Jonathan Andrew's Sermon, 12 February 2017


Ecclesiasticus 15:15-end; 1 Corinthians 3:1-9; Matthew 5:21-37

The Church isn’t terribly good at talking about sin these days.  This particularly came home to me this morning.  As is my usual practice, at the 8 o’clock Holy Communion, I used the traditional form of Collect set for this Sunday based on the Book of Common Prayer.  Let me read it to you now - and ladies, please remember that in Tudor English ‘men’ was an inclusive term – in stressing our universal sinfulness, it means you too:


O almighty God,

who alone canst order

the unruly wills and affections of sinful men:

grant unto thy people that they may love

the thing which thou commandest

and desire that which thou dost promise,

that so, among the sundry and manifold

changes of the world,

our hearts may surely there be ?xed

where true joys are to be found …

through Jesus Christ thy Son our Lord.


But somehow, in the short-form modern language Collect we’ve just heard at this 10 o’clock service the emphasis has changed.  We now have:


Eternal God,

whose Son went among the crowds

and brought healing with his touch:

help us to show his love,

in your Church as we gather together,

and by our lives as they are transformed

into the image of Christ our Lord.


The stress now is on how Christ’s love and healing gently lead to our transformation, rather than any struggle with our own darker side – those “unruly wills and affections” of which the old service spoke.  And that seems to fit the mood of the times which is much more comfortable with Jesus the gentle prophet of love, who we sometimes like to think came to supersede the Old Testament, rather than with the strong leader who came to reinforce it.  But unfortunately, that soft interpretation is not what Matthew’s gospel tells us.  In last week’s gospel, Jesus said:


“Do not think that I have come to abolish the law or the prophets; I have come not to abolish but to fulfil.  For truly I tell you, until heaven and earth pass away, not one letter, not one stroke of a letter, will pass from the law until all is accomplished.”


And then, just in case we’ve missed the point, Jesus proceeds to look at some of those Old Testament commandments and say, not that they need to overturned, but that they need to be taken even more seriously - not overturned, but intensified.  And so this week we’ve heard the prohibition of murder extended to cover all sorts of anger, the prohibition of adultery extended to cover secret lust, the prohibition of false witness extended to cover any form of gratuitous oath taking.  Jesus is raising the bar, and raising it so high that none of us with any sense of honesty can feel comfortable that we’ve come anywhere near meeting his standards.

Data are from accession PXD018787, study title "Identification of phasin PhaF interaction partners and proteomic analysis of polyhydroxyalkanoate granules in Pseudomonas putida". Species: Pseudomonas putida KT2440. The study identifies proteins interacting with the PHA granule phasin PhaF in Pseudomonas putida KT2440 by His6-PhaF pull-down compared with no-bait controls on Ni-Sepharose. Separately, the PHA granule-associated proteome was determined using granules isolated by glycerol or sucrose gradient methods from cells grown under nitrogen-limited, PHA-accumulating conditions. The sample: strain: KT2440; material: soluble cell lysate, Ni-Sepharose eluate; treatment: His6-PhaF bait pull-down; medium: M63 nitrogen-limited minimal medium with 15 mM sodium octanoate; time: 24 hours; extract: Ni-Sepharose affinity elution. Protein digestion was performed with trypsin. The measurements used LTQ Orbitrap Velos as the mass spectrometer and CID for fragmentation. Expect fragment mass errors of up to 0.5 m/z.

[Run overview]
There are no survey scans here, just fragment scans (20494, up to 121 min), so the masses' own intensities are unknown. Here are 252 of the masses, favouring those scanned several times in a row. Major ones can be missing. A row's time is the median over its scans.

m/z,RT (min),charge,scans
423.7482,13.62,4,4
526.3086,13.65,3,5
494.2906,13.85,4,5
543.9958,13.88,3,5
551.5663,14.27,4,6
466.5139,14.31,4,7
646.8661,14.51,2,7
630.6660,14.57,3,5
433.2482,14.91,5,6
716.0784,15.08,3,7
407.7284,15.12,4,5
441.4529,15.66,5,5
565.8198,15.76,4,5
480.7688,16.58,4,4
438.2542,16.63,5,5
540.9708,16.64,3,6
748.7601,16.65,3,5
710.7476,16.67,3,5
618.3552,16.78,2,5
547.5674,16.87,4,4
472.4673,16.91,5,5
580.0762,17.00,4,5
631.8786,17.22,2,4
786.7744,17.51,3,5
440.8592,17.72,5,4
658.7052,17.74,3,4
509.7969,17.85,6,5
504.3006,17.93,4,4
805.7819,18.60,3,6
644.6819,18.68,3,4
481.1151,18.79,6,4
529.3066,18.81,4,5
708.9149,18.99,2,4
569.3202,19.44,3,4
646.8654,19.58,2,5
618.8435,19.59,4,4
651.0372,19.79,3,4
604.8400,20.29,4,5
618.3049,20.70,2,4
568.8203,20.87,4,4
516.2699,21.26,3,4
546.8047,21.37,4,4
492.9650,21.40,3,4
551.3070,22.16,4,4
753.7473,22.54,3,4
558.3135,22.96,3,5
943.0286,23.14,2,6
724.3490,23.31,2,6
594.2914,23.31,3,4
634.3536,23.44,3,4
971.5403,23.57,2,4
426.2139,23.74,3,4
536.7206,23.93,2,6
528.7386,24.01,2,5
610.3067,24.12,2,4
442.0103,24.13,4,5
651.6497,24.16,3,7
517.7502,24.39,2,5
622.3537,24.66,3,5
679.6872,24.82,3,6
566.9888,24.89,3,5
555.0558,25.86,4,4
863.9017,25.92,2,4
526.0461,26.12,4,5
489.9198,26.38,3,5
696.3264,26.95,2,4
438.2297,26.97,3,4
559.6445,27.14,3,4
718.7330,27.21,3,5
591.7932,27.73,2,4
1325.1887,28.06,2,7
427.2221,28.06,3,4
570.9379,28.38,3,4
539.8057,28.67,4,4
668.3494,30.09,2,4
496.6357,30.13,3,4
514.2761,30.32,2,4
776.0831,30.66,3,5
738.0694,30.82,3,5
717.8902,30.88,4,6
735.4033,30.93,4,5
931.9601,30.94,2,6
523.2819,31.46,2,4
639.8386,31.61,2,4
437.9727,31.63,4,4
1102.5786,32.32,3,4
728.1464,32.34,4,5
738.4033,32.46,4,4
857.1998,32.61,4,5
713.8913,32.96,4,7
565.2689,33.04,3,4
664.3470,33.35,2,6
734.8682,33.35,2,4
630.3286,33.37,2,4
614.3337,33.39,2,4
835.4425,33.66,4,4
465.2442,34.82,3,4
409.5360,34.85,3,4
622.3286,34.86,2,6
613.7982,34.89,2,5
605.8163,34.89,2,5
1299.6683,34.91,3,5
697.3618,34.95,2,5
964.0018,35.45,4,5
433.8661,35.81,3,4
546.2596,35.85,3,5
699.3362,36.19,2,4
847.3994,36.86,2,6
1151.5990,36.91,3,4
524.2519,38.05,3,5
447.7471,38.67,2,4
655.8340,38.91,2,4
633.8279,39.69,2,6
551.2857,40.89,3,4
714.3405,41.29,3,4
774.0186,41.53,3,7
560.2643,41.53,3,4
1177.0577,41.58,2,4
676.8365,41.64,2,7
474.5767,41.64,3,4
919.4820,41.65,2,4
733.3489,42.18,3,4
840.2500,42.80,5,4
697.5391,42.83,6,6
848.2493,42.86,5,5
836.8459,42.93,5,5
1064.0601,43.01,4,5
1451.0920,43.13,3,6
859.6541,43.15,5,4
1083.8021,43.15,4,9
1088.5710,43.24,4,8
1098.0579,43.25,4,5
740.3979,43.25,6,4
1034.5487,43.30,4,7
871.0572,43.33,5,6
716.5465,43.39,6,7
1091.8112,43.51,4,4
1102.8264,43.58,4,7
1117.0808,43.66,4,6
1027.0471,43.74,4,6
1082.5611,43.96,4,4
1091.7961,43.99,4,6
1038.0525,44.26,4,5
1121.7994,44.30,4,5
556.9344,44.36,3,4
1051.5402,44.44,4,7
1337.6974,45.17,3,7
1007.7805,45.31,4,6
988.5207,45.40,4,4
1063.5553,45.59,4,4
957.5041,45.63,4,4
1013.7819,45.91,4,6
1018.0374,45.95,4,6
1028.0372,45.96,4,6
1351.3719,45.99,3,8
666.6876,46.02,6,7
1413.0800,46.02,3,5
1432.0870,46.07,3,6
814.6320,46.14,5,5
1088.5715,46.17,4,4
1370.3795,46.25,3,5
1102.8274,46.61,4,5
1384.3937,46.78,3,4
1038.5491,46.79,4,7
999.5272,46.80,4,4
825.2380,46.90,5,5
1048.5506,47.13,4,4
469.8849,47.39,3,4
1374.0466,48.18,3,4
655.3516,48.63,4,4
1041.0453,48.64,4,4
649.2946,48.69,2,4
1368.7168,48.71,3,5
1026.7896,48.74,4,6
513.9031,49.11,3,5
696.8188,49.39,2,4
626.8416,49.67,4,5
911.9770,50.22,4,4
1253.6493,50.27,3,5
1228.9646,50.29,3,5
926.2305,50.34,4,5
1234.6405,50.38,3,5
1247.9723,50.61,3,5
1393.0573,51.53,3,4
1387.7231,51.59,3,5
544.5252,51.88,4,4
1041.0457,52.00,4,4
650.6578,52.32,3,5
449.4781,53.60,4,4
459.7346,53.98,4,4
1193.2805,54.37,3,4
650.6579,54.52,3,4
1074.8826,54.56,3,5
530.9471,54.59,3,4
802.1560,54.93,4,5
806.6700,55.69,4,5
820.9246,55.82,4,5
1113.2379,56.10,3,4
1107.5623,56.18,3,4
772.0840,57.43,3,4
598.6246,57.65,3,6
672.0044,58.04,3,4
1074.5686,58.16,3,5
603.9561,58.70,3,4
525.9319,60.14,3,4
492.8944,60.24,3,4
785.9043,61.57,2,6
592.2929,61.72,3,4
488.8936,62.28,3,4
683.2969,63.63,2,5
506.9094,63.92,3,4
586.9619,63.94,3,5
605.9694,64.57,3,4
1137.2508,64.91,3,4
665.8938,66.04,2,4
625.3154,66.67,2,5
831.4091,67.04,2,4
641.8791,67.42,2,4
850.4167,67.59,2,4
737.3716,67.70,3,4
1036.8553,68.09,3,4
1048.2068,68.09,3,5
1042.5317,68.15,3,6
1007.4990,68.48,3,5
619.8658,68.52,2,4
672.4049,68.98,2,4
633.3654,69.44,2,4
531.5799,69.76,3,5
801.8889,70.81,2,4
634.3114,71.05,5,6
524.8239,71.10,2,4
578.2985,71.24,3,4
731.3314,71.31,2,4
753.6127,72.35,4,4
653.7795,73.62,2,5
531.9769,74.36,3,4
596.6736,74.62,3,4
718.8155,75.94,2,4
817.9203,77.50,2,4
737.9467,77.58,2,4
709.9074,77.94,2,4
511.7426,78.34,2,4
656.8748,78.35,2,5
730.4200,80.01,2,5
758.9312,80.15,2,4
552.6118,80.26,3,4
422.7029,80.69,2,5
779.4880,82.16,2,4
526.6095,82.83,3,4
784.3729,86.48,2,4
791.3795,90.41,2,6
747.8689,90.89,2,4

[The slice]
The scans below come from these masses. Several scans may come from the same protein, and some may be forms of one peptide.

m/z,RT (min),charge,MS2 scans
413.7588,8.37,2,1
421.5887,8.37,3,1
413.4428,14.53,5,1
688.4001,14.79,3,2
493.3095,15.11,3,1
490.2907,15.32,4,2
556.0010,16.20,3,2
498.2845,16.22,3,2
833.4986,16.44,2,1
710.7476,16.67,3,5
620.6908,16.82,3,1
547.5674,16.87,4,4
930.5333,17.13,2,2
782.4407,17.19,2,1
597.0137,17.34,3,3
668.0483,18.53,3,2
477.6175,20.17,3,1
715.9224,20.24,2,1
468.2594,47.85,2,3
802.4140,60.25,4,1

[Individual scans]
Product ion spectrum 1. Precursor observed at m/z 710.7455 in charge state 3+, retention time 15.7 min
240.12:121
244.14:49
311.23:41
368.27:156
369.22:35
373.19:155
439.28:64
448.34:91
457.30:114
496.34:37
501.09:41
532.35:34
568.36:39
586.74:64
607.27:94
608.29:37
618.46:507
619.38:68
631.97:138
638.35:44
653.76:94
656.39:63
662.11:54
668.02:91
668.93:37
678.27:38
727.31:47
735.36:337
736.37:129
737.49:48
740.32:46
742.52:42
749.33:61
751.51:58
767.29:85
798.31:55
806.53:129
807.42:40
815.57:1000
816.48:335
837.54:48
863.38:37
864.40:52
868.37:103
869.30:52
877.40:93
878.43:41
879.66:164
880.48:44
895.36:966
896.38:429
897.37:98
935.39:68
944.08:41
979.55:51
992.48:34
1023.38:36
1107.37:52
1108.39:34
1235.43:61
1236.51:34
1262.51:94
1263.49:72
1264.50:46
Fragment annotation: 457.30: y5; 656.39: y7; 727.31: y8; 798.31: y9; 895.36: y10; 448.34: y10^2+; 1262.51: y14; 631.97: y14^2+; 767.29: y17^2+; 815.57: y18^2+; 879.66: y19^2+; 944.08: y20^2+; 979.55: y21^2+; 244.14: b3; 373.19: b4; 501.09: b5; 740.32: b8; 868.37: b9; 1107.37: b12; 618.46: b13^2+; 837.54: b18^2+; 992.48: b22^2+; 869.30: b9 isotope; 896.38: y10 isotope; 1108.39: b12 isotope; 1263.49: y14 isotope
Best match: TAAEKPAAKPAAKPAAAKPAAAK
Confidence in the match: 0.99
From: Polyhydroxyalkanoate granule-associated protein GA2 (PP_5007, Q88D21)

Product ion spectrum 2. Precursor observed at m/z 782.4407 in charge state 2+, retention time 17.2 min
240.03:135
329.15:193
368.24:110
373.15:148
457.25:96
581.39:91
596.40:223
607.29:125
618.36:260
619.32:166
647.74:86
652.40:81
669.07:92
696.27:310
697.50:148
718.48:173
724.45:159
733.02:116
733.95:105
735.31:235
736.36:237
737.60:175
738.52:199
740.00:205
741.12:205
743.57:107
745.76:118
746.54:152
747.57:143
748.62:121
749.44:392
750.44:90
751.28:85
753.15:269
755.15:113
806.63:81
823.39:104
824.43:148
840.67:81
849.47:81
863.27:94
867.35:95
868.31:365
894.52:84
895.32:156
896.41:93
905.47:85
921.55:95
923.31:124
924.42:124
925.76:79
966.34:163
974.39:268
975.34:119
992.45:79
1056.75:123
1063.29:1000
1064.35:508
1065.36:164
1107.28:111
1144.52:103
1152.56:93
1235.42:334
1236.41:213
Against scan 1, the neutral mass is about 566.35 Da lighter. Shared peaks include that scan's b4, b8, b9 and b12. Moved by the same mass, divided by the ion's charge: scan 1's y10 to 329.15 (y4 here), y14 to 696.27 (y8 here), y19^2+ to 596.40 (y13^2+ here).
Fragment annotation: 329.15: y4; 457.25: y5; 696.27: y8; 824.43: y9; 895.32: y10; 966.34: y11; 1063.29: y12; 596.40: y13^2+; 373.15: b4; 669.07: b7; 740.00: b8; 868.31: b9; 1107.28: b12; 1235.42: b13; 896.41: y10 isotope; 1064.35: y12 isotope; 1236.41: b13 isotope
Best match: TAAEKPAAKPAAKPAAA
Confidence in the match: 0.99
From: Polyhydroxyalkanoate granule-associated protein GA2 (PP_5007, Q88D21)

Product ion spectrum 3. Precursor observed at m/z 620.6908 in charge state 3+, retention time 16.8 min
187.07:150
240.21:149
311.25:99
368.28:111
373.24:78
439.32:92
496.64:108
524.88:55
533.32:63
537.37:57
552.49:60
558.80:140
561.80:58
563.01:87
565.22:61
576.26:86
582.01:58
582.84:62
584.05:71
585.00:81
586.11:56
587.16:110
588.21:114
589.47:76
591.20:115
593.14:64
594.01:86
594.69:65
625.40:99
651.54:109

And so we must ask ourselves how we respond to these challenging words.  Do we take them at face value, and risk being so judgmental that we end up excluding just about everyone (including ourselves, if we can bear to be that honest) from the Kingdom of God, or do we deny that this was really what Jesus said, and retreat to a morality based on consensus – ‘if people find it difficult to obey the rules, then change the rules’.  This split between so called conservatives and liberals is without doubt the most significant source of disagreement within and between the churches at the present time.  If one were to caricature it, on the one hand, the conservative might be accused of wanting to hold onto a set of certainties based on the historical teachings of the church, or a particular way of reading Scripture, irrespective of experience in the ‘real world’ while, on the other hand, the liberal might be seen as wanting to celebrate and accommodate to a changing world, preferring easy consensus to revealed truth.